Within Tantra practices one often encounters references to Tantras, Yantras, Mantras, and Mandalas. In this post we take a look at what these terms mean and the differences between them.
Tantras refer to holy, by Deities revealed instructive esoteric Hindu and Buddhist Tantric scriptures, which basically together form the philosophy and practice of Tantra. These texts can be found as dialogues between Deities, instructions, treatises, invocations, or straightforward descriptions of certain practices, and so on.
The Tantras deal with a variety of topics, such as magic, meditation, sorcery, specifications for the construction and maintenance of temples, the conservation of secret worshipping rituals, the creation and history of the world, divination, awakening Kundalini Shakti Energy, techniques of bodily and mental preparation and purification, enlightenment, and sacred sexuality, to name some of the vast array of subjects covered.
Yantra is an Indian Sanskrit word that means something like “instrument,” “machine,” or “apparatus.” It’s a mystical diagram, painting, mural or symbol — flat or three dimensional — thought to have occult powers and primarily used in Tantric traditions. Yantras are used to worship or invoke deities (most Yantras are typically related to a certain Deity, God or Goddess), as a support in meditation practices, or simply as decorations in temples.
Many Yantras have Mantras inscribed onto them, which are supposed to be chanted or mentally repeated, aiding with the specific goal of the Yantra, may that be asking for help or protection from a Deity, asking for good luck or good health, raising one’s spiritual consciousness or supporting spiritual growth, and such.
Yantras are easily recognizable because of their aesthetic and symmetric properties, consisting of specific colors, triangles, circles and dots (bindus), hexagrams, octagons, lotus petals, and squares.
Mantras as used in Hinduism and Buddhism are sacred sounds, utterances, words, or sentences in the Sanskrit language, of which it’s believed that they have religious, magical or spiritual powers. Some Mantras have a specific literal meaning, but many don’t have any (semantic) meaning at all.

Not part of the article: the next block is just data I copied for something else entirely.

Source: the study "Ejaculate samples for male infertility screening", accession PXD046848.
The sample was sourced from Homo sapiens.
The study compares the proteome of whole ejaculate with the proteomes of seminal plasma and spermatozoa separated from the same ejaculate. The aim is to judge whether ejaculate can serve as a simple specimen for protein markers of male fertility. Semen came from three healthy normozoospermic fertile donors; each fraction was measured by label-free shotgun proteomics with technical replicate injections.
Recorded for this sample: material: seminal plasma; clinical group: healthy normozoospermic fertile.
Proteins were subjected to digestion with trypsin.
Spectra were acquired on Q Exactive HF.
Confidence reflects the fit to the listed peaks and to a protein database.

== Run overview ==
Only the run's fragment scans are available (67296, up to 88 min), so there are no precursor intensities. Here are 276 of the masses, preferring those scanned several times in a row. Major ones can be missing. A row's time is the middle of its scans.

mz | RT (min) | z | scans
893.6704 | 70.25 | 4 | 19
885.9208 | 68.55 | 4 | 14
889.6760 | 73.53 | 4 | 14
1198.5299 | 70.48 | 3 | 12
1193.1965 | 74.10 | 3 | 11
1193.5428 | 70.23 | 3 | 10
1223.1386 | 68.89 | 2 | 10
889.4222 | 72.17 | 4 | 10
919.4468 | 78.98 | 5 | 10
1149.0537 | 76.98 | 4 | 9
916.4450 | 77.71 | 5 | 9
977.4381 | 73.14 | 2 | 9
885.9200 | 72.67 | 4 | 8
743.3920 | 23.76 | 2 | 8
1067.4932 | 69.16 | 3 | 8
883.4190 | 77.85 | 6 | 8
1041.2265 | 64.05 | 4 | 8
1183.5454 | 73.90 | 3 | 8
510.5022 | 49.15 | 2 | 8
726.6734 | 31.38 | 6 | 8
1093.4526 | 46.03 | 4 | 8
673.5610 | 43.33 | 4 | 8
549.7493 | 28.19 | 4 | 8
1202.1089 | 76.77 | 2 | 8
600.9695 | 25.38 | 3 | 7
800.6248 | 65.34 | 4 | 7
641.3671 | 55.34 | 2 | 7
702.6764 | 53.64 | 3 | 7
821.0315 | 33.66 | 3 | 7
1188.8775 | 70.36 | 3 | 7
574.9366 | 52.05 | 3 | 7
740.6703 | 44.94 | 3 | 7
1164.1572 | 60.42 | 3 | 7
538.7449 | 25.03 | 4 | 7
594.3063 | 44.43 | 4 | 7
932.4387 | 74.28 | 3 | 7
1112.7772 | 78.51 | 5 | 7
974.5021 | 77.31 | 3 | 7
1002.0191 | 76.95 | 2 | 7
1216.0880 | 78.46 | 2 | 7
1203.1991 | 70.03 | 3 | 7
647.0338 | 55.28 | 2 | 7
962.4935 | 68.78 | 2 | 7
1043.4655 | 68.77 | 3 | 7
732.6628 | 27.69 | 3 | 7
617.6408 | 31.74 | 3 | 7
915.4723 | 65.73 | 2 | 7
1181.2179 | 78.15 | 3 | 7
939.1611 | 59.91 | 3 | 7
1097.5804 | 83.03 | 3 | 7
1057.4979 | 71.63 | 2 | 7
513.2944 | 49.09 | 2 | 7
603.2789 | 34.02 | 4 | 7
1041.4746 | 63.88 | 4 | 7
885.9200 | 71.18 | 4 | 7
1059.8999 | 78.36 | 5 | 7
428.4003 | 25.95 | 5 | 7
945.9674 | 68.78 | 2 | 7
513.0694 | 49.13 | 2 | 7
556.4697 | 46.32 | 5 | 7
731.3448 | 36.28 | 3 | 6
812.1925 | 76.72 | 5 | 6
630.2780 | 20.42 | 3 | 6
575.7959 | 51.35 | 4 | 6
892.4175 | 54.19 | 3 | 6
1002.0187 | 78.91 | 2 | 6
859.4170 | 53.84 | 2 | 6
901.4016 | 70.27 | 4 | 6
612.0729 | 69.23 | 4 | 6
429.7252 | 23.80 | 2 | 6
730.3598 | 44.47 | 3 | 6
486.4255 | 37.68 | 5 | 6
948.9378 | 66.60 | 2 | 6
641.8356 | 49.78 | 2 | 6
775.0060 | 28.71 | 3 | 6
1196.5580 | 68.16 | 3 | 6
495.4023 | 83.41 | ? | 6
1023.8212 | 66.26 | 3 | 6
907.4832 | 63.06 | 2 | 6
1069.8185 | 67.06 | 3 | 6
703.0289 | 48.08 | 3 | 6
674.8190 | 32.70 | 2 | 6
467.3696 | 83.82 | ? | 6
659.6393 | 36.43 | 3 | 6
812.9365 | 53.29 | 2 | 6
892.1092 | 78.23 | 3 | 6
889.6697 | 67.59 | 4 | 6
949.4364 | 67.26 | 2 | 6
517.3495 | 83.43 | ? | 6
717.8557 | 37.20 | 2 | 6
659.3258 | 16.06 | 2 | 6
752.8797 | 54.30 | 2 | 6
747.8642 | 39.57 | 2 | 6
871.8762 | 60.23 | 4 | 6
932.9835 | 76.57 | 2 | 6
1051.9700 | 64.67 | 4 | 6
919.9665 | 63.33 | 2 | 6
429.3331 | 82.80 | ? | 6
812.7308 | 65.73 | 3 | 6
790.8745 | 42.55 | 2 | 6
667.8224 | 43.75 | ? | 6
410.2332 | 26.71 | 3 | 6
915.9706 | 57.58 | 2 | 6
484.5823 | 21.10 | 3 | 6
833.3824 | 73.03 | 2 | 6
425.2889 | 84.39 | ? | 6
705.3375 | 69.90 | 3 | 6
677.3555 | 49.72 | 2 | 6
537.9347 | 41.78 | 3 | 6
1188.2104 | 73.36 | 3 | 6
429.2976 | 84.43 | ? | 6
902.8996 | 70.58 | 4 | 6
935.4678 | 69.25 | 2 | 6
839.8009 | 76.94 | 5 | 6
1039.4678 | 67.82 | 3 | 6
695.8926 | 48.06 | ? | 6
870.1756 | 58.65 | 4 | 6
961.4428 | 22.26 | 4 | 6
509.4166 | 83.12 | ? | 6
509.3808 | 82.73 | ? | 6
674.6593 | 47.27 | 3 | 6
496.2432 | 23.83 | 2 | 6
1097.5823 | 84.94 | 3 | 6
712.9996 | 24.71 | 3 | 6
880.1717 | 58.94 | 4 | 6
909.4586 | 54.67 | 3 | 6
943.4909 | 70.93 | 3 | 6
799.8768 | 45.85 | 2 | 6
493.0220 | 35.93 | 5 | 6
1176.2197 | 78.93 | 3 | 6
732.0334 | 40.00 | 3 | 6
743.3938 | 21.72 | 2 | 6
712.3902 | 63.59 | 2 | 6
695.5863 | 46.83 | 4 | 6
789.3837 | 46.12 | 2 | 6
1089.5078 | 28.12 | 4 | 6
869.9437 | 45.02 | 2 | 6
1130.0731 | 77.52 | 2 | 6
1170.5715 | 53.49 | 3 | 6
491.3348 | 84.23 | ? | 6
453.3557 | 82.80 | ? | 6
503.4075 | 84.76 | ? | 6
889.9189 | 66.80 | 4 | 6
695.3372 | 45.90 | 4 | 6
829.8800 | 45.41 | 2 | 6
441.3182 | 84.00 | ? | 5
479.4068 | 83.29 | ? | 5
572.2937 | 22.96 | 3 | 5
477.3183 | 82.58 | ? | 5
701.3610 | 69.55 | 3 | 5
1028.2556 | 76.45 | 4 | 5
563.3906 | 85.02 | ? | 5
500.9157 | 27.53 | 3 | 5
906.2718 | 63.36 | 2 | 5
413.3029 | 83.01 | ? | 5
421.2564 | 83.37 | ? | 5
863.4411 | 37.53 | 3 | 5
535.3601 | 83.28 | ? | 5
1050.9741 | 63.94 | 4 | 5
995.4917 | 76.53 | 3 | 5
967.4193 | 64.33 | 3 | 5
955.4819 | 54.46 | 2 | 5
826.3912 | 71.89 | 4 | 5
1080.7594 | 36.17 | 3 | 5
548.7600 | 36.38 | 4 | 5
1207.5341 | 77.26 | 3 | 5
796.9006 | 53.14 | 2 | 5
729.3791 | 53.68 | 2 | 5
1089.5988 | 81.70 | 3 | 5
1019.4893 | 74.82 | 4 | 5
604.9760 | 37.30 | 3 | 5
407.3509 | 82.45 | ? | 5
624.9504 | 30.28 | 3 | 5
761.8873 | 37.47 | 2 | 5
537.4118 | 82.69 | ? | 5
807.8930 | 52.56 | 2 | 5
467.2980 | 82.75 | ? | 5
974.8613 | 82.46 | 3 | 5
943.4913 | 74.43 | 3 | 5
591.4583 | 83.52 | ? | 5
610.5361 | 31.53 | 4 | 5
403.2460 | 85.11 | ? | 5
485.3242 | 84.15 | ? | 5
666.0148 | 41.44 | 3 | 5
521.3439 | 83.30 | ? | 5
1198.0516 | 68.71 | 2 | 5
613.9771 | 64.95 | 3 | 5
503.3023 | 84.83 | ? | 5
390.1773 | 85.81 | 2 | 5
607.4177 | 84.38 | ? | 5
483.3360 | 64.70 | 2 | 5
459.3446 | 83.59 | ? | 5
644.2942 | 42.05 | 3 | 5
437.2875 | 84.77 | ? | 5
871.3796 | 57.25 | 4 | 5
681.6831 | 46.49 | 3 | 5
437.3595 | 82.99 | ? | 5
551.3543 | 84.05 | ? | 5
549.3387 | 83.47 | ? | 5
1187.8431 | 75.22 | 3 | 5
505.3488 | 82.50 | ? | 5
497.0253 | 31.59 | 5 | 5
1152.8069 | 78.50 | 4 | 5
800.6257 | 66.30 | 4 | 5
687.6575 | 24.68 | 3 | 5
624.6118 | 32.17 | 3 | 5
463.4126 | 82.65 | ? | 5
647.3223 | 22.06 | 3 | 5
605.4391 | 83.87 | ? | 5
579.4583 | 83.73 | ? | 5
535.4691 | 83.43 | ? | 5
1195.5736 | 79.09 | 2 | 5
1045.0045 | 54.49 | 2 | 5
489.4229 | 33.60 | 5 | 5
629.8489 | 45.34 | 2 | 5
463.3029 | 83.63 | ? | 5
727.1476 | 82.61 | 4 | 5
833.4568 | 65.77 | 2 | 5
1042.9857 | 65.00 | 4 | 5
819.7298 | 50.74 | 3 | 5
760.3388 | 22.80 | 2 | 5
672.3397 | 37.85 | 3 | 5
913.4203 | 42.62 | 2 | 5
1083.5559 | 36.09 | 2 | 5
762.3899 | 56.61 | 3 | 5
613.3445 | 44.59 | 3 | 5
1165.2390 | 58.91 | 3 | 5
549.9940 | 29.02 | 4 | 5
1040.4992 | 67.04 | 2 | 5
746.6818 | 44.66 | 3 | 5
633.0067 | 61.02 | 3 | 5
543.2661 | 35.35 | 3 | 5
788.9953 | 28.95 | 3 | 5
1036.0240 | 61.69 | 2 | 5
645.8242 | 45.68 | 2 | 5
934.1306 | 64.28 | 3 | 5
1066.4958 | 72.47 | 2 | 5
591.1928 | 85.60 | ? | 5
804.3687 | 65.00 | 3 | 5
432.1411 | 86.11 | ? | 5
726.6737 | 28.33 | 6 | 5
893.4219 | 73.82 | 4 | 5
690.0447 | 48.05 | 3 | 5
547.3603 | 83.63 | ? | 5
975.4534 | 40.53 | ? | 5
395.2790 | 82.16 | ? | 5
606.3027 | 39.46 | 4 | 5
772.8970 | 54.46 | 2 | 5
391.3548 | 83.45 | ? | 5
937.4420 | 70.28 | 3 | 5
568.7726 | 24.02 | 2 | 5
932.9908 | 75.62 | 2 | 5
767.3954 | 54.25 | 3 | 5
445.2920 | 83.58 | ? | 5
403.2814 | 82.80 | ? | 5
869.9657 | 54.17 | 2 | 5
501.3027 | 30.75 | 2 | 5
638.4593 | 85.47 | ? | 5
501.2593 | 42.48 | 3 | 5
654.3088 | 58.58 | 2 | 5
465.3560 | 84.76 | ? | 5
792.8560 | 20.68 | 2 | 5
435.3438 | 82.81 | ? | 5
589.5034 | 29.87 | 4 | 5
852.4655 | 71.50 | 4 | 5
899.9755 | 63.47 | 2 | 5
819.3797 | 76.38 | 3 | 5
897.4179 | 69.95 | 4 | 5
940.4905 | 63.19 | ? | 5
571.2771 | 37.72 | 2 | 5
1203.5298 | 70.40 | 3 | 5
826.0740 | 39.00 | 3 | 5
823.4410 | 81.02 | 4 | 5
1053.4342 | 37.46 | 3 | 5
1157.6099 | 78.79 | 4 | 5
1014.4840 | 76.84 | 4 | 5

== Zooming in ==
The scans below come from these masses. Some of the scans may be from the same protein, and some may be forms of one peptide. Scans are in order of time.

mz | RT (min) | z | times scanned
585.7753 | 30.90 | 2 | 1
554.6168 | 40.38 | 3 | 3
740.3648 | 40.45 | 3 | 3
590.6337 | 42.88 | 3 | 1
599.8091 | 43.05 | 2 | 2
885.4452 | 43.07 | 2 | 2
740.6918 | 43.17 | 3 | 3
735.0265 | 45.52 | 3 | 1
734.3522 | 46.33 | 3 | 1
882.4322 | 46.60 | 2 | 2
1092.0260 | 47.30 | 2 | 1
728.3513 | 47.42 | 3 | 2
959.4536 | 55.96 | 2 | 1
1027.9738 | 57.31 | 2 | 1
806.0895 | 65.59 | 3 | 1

Although the word Mantra is usually connected with Hinduism and Buddhism, similar practices of repeatedly uttering words or phrases can be found in Taoism, Christianity, and Shamanism, among other spiritual traditions.
Mantras are chanted, spoken out loud, or repeated mentally, which is also called Japa Yoga.
The types of Mantras and their particular functions and uses depend very much on the spiritual lineage, but notably within Tantric traditions they play an important role. They’re not only part of personal Tantric initiation rituals (typically given by a Tantra Master), they also serve as important spiritual tools in practices like Tantra Yoga, Chakra Awakening, and Kundalini Yoga.
Yantras and Mantras are often found in conjunction, because sound (the Mantra) is considered an inseparable part of form (the Yantra), just as energy and matter are considered two sides of the same coin and only different aspects of universal manifestation.
Mandalas, of Hindu and Buddhist origin, basically serve the same purposes as Yantras (and consist of the same geometrical forms, and so on) and in many definitions Yantras and Mandalas are either seen as synonyms or Yantras are considered a specific type of Mandala.
Nevertheless, Yantras belong more specifically to the Tantric tradition (with the use of Mantras inscribed on the Yantras) and are usually somewhat smaller and less colorful than Mandalas. There are practitioners who see a Yantra as a more practical application (force) and a Mandala as a more high-level representation of spiritual truths (creation).